They certainly misjudged the timing of this, but if protagonists were agreeable the idea is feasible. Playing the occasional Friday night game could benefit players as well as the GAA's grassroots by giving a bigger window to club games. Its introduction was seriously ham-fisted, but 'Friday Night Lights' might actually be more attractive than many imagine.

No says Colm Keys

After dipping their toes into the waters of Friday night championship football for the first time by fixing Carlow and Laois for Dr Cullen Park next week and gauging the subsequent reaction, it's unlikely that the Central Competition Controls Committee will even shoot a glance at the same waters in the short to mid-term future, never mind project a foot in the same direction.

Why? Because it doesn't have to. And there is no guarantee that Friday night action will be the success so many presume it will be.

But the issue of compensation for players for taking the time off work to prepare properly – one of the fears behind the scuppering of the previous attempt to host Dublin and Mayo in the league on a Friday night more than two years ago – is the main reason why this slot won't have a lifespan beyond this meeting at Dr Cullen Park.

Broadly speaking there is nothing wrong with extending the window for playing matches to Friday nights.

By stretching the fixture list over a given weekend to incorporate an extra night, the promotional benefits are obvious, once the pairings are right. But compensation is at the core of any future shift to Friday night football or hurling. And that's where it becomes unworkable.

Even if their job and proximity to the venue allow for it, it's hardly fair to players to knock off work at 4.0 or even 5.0 to prepare for a game three or four hours later.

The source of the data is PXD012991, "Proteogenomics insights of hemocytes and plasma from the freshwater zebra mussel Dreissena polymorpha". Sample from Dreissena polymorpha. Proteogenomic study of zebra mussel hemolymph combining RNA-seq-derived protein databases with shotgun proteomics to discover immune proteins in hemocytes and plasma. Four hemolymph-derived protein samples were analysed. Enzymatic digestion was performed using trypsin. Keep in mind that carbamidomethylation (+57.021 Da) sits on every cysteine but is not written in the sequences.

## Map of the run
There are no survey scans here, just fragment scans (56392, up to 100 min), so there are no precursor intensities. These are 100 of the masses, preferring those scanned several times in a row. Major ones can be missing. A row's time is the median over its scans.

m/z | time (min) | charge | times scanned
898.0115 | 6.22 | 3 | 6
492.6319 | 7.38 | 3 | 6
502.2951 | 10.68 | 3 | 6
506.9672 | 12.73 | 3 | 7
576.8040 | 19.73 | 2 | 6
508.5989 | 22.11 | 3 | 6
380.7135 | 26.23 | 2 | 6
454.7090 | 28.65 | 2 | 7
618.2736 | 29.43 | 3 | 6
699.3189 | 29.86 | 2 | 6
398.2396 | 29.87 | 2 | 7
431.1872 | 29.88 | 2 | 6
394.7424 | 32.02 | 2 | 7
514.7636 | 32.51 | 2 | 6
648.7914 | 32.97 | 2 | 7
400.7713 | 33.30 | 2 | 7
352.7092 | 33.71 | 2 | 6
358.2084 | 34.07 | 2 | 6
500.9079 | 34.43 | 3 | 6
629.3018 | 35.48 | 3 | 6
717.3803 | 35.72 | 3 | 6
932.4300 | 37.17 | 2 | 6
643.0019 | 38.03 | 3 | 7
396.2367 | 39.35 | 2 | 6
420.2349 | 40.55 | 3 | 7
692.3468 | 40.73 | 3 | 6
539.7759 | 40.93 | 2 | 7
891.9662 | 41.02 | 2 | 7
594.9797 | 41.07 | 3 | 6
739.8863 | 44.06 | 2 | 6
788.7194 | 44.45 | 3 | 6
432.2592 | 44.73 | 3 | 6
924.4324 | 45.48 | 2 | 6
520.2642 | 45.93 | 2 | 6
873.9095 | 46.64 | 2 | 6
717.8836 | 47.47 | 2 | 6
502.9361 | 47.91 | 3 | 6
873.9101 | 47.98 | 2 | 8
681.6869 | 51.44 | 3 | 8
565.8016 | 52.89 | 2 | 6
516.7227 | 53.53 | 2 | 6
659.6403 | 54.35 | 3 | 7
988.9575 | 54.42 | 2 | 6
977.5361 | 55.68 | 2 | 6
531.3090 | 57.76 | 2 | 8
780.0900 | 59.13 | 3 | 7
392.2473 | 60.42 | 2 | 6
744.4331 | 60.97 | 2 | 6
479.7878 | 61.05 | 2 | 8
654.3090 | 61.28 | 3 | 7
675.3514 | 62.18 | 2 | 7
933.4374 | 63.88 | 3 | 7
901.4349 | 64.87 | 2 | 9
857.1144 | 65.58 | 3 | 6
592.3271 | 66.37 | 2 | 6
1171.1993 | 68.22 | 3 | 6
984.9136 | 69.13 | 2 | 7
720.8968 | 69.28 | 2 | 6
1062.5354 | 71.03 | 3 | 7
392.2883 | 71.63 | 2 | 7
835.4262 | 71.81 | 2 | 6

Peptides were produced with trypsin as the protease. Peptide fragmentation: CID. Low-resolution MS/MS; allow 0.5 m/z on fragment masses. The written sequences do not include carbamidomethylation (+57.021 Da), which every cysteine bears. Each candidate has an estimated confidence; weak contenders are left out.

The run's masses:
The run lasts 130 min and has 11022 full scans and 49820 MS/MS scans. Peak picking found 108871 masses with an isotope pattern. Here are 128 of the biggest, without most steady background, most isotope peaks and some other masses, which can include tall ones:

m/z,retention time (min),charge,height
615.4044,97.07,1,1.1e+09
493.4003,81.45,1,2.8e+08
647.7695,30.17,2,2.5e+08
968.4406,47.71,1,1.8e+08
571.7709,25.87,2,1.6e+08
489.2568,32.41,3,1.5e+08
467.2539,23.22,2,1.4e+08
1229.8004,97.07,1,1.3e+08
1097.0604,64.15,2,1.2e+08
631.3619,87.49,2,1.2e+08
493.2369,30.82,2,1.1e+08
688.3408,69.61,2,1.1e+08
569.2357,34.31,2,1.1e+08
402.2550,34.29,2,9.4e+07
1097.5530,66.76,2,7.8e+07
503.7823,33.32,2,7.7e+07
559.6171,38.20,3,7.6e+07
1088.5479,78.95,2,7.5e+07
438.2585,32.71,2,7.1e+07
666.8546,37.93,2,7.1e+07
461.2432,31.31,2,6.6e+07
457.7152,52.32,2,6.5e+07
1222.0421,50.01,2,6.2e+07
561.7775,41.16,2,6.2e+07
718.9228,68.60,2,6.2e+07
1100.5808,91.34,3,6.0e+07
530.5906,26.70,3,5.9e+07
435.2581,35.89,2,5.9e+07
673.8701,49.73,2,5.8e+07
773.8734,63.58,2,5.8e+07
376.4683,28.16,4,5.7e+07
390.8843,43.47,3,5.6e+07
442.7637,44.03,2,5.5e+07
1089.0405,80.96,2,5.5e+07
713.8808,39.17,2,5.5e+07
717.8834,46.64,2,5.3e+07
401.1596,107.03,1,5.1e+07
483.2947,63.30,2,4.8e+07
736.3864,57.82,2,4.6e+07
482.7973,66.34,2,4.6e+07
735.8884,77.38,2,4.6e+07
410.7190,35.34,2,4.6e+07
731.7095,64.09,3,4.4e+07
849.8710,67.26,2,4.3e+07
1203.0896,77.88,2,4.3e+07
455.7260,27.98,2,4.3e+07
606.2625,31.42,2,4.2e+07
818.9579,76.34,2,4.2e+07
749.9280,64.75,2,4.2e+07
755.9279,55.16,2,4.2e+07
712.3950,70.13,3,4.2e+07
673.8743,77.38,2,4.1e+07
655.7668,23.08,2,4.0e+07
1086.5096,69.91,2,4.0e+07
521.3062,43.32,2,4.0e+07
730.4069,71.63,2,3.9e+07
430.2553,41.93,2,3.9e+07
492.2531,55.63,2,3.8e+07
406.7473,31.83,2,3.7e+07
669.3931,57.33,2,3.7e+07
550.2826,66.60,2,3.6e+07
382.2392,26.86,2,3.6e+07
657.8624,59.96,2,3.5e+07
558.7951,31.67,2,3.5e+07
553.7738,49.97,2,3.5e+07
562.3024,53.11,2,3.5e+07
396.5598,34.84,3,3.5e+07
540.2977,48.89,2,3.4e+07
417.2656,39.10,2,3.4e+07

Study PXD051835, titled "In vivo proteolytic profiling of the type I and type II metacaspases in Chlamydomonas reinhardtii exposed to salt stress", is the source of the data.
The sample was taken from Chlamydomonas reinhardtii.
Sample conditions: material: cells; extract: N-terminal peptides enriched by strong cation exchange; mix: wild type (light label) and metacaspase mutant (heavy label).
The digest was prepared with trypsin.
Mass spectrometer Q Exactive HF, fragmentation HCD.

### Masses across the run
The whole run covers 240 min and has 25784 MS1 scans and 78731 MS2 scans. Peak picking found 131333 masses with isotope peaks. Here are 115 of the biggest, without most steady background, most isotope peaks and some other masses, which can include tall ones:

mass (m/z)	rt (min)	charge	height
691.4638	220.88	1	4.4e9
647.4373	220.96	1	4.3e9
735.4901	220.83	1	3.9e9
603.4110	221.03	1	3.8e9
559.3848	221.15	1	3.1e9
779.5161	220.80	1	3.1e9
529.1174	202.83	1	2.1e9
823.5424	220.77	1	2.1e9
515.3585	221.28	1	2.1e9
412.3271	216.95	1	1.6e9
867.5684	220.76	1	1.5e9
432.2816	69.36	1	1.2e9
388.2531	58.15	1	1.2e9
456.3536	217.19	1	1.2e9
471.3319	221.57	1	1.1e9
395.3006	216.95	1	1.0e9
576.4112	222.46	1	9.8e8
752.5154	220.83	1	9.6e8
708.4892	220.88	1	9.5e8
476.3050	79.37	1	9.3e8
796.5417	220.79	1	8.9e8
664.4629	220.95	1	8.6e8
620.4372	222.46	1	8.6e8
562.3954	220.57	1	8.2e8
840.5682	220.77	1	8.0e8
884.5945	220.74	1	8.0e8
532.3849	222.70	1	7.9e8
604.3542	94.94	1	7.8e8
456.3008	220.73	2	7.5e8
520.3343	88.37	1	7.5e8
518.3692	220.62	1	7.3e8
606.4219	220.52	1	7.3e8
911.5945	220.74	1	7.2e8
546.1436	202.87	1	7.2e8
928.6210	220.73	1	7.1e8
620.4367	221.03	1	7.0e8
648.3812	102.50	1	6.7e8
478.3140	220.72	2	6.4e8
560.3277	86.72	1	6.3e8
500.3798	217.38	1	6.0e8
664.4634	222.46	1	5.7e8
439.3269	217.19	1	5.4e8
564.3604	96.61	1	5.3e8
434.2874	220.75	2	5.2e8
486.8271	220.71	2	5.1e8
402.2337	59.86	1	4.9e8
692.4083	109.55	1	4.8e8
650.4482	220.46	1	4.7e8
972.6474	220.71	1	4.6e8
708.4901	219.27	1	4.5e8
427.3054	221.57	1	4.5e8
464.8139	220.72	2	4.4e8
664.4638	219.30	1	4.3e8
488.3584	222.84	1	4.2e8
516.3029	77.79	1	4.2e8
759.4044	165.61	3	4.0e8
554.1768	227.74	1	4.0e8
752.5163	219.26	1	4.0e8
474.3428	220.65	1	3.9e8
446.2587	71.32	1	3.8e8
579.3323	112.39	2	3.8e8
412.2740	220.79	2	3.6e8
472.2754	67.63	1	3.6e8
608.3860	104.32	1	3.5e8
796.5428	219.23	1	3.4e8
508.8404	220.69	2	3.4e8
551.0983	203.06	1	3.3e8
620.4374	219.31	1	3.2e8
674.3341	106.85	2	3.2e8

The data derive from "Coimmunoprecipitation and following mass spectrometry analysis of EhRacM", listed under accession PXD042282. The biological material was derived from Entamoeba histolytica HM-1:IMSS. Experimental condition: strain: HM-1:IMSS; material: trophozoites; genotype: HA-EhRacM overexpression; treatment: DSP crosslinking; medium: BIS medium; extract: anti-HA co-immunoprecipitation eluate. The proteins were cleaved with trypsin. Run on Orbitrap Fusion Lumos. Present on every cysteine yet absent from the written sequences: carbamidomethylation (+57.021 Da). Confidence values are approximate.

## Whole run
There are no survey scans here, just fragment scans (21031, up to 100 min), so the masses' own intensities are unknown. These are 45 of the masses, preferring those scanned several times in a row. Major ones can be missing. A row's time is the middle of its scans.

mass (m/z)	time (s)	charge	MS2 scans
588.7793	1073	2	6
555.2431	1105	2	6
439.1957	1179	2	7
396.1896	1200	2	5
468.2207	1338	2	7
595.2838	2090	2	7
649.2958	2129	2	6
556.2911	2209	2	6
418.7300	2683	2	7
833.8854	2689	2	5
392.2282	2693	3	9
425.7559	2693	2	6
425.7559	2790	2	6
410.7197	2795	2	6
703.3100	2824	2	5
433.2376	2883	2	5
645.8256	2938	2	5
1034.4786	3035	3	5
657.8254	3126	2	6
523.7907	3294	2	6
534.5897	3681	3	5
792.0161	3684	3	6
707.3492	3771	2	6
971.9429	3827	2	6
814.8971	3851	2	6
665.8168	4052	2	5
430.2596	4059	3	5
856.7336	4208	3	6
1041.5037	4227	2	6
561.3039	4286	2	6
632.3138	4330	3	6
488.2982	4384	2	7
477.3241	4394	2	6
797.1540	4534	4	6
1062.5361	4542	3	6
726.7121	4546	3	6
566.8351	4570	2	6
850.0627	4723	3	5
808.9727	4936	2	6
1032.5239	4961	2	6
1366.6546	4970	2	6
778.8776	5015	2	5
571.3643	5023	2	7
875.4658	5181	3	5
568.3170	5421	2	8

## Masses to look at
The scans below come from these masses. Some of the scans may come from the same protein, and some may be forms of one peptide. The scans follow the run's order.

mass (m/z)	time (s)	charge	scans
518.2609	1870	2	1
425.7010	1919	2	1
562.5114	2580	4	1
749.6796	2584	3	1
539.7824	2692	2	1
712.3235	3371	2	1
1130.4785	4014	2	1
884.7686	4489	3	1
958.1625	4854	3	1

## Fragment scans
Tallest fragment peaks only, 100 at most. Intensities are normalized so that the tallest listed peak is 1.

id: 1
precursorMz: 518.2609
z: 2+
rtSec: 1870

The arguments put forward that players take time off to go on week-long training camps and play midweek challenge games are not comparable.

Players are given plenty of notice for training camps and how can we be certain that players are not compensated for their time off anyway? We can't.

Compensating players for taking time off is almost unavoidable, but it is not a door the GAA want to push open because of the potential precedent being set.

What's a reasonable level of compensation? Would it be standardised? Would those outside the official squad expect to receive it? Is Friday night worth a potential bill of maybe €8,000 to €10,000?

The history of the GAA taking matches away from their regular slots is not great. In 2010, a Bank Holiday Monday Clare v Waterford fixture attracted only 11,000 people.

Granted, the following two Munster championship meetings between the sides on Sunday afternoons attracted just 1,000 more, but it's still a 10pc rise on a fixture that has become familiar.

The GAA have dispensed with All-Ireland quarter-finals on Bank Holiday Mondays in August and league hurling finals in May, another indication that the traditional slots are preferable.

Friday night is a nice idea which theoretically could work. But the only thing it guarantees in the future is conflict over compensation and debate over amateur status.


Irish Independent